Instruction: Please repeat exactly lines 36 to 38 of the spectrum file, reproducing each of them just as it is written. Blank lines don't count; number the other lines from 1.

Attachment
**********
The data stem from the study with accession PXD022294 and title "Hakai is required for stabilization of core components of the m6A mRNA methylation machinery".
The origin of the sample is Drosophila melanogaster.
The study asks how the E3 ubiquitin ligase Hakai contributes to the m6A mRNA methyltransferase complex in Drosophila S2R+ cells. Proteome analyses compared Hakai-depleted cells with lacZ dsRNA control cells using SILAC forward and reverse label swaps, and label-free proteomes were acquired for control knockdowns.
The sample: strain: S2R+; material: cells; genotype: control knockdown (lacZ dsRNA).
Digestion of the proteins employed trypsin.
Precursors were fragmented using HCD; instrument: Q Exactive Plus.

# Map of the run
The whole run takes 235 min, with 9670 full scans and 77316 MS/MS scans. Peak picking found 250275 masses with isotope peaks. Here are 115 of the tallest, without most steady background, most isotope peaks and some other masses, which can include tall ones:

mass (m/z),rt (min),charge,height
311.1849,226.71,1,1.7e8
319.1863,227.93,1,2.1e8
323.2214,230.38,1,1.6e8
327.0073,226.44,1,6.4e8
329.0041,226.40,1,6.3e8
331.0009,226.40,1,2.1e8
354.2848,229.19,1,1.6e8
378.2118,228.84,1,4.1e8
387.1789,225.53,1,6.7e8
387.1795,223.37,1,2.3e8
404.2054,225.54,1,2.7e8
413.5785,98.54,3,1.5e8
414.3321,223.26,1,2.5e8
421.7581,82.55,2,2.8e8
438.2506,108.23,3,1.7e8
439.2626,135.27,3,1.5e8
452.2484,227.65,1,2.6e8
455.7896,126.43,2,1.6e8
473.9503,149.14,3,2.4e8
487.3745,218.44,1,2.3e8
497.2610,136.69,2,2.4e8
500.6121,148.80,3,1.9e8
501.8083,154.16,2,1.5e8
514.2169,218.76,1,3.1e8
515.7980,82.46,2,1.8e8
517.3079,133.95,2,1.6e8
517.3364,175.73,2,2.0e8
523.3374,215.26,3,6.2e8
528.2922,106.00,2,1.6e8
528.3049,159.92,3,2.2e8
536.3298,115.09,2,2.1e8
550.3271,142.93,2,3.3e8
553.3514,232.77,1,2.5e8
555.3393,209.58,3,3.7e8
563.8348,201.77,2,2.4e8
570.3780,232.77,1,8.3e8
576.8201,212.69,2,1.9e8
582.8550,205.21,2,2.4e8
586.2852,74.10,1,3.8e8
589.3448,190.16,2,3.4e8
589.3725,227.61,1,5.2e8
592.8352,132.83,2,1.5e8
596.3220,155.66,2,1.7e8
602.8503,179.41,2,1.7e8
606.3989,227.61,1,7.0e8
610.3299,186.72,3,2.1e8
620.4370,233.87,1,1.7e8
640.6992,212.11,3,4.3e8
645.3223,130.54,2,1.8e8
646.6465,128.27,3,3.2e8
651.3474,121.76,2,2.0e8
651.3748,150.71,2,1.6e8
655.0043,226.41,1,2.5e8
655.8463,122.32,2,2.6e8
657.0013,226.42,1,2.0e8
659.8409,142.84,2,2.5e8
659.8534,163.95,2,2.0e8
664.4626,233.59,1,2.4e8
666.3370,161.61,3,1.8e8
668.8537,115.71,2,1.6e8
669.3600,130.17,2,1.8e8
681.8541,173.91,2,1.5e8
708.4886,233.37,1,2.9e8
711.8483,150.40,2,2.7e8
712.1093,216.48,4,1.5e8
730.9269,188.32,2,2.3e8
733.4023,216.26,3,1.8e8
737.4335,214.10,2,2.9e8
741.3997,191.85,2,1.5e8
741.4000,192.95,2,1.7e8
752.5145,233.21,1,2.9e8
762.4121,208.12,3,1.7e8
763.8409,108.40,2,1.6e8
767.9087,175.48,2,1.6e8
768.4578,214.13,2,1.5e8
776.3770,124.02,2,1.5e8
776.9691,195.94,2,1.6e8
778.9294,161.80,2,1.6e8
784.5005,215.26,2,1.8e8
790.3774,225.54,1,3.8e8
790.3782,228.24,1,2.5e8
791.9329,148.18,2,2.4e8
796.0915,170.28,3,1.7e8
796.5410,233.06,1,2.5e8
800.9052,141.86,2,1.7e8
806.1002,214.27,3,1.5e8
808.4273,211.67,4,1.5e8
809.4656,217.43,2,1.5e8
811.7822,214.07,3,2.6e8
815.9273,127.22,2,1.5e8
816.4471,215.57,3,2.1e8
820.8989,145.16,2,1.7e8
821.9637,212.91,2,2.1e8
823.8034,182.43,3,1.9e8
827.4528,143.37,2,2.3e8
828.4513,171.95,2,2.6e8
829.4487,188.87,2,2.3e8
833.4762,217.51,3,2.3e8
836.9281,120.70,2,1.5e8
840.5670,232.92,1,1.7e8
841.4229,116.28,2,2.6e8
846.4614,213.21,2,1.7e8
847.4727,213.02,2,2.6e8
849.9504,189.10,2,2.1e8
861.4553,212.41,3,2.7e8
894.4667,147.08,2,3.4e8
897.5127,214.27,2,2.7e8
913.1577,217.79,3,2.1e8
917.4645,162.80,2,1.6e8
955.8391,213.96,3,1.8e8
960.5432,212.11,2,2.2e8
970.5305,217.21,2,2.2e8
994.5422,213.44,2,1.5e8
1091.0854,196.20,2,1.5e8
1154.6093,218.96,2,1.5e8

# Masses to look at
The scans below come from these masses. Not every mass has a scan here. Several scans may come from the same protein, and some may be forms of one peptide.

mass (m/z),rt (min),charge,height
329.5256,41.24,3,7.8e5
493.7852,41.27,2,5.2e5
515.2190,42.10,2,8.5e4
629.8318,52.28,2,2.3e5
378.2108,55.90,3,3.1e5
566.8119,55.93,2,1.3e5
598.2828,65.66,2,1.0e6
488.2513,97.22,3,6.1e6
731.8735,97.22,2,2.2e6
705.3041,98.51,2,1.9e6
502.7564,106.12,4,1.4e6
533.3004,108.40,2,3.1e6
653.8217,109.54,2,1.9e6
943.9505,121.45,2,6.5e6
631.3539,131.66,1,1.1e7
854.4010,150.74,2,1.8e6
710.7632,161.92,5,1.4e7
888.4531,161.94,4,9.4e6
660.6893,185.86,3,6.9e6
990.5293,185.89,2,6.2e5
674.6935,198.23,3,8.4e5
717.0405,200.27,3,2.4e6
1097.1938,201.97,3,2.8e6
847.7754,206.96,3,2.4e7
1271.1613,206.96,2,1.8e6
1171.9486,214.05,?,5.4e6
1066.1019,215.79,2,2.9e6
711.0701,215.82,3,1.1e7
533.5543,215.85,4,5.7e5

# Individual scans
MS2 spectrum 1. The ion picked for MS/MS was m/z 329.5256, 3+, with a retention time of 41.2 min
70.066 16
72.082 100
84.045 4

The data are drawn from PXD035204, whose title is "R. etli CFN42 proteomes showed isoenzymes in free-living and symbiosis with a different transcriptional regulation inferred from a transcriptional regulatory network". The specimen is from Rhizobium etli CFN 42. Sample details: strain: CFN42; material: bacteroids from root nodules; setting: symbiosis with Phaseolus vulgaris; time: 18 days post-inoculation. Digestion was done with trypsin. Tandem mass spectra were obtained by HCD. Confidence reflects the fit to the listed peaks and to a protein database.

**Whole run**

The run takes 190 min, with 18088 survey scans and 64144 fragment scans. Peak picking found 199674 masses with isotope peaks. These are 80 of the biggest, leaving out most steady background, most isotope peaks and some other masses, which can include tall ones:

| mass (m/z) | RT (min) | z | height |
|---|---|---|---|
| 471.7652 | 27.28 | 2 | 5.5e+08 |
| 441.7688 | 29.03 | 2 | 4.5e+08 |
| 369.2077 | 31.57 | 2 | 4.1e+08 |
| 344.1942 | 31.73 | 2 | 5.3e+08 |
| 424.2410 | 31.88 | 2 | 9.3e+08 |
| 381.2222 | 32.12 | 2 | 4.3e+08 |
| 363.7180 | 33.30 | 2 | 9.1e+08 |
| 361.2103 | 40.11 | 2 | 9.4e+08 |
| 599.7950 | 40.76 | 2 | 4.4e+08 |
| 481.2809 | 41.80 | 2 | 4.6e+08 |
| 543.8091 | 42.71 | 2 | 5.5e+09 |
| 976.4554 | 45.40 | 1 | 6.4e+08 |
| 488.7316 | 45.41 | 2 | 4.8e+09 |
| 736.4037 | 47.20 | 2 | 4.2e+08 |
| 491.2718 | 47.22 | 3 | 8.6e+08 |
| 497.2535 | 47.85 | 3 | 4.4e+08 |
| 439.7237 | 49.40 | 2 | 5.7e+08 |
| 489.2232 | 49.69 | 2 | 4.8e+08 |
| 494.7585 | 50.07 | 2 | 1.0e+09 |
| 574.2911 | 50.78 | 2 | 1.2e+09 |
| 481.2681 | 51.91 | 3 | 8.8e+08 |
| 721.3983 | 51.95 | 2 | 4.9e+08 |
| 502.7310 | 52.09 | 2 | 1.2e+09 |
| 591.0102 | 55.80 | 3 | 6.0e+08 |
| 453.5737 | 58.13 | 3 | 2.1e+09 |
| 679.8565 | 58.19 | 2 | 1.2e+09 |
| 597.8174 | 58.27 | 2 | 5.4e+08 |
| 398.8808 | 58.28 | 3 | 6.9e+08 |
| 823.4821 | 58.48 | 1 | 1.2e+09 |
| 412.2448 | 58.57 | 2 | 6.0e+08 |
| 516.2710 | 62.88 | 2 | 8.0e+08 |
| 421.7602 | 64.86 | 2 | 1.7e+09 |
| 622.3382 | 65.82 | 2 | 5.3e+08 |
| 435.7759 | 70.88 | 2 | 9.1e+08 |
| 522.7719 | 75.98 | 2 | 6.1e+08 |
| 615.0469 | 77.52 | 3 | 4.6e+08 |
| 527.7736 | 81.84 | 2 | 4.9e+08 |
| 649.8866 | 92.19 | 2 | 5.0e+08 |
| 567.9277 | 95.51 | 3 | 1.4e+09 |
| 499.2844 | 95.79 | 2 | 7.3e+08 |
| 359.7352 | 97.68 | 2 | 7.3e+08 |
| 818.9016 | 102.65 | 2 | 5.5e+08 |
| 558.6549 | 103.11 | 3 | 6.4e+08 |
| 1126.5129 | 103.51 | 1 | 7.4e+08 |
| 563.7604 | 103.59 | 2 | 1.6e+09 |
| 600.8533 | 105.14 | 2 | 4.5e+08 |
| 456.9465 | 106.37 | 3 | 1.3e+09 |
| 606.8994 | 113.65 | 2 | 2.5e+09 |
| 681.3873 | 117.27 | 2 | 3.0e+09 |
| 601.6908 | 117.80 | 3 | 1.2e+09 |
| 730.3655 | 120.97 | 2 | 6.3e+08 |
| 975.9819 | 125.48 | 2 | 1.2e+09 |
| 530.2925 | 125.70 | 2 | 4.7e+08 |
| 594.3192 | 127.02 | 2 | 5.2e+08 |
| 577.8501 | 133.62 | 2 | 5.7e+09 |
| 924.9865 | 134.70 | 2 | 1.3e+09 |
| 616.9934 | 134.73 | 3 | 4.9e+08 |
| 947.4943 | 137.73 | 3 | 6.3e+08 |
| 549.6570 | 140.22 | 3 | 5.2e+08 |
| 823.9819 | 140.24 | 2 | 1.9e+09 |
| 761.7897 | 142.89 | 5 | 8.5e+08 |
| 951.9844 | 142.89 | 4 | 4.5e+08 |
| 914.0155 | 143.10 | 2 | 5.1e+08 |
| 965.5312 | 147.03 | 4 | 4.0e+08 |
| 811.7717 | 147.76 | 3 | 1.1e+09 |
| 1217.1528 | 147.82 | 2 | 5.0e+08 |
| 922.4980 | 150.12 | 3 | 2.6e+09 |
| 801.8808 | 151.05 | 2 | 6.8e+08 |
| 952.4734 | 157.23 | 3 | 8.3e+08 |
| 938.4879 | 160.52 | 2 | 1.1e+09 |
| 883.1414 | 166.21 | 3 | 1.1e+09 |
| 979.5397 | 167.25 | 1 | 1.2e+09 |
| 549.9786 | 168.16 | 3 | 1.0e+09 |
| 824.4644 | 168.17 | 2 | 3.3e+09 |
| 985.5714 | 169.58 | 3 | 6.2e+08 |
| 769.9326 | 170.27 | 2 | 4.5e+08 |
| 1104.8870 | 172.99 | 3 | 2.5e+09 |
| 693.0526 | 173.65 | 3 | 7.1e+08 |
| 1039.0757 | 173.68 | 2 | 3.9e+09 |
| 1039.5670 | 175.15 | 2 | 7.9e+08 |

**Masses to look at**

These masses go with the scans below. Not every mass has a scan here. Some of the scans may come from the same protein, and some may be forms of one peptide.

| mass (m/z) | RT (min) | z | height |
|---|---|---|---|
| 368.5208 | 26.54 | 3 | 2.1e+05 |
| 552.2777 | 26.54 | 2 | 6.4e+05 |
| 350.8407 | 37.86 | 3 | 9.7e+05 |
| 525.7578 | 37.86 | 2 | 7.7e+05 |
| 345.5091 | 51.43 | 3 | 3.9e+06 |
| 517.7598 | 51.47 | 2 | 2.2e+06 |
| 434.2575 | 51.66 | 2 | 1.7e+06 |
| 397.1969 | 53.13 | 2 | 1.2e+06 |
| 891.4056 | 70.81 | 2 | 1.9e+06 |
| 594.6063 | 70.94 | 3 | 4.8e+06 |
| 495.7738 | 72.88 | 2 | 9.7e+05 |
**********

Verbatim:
517.3364,175.73,2,2.0e8
523.3374,215.26,3,6.2e8
528.2922,106.00,2,1.6e8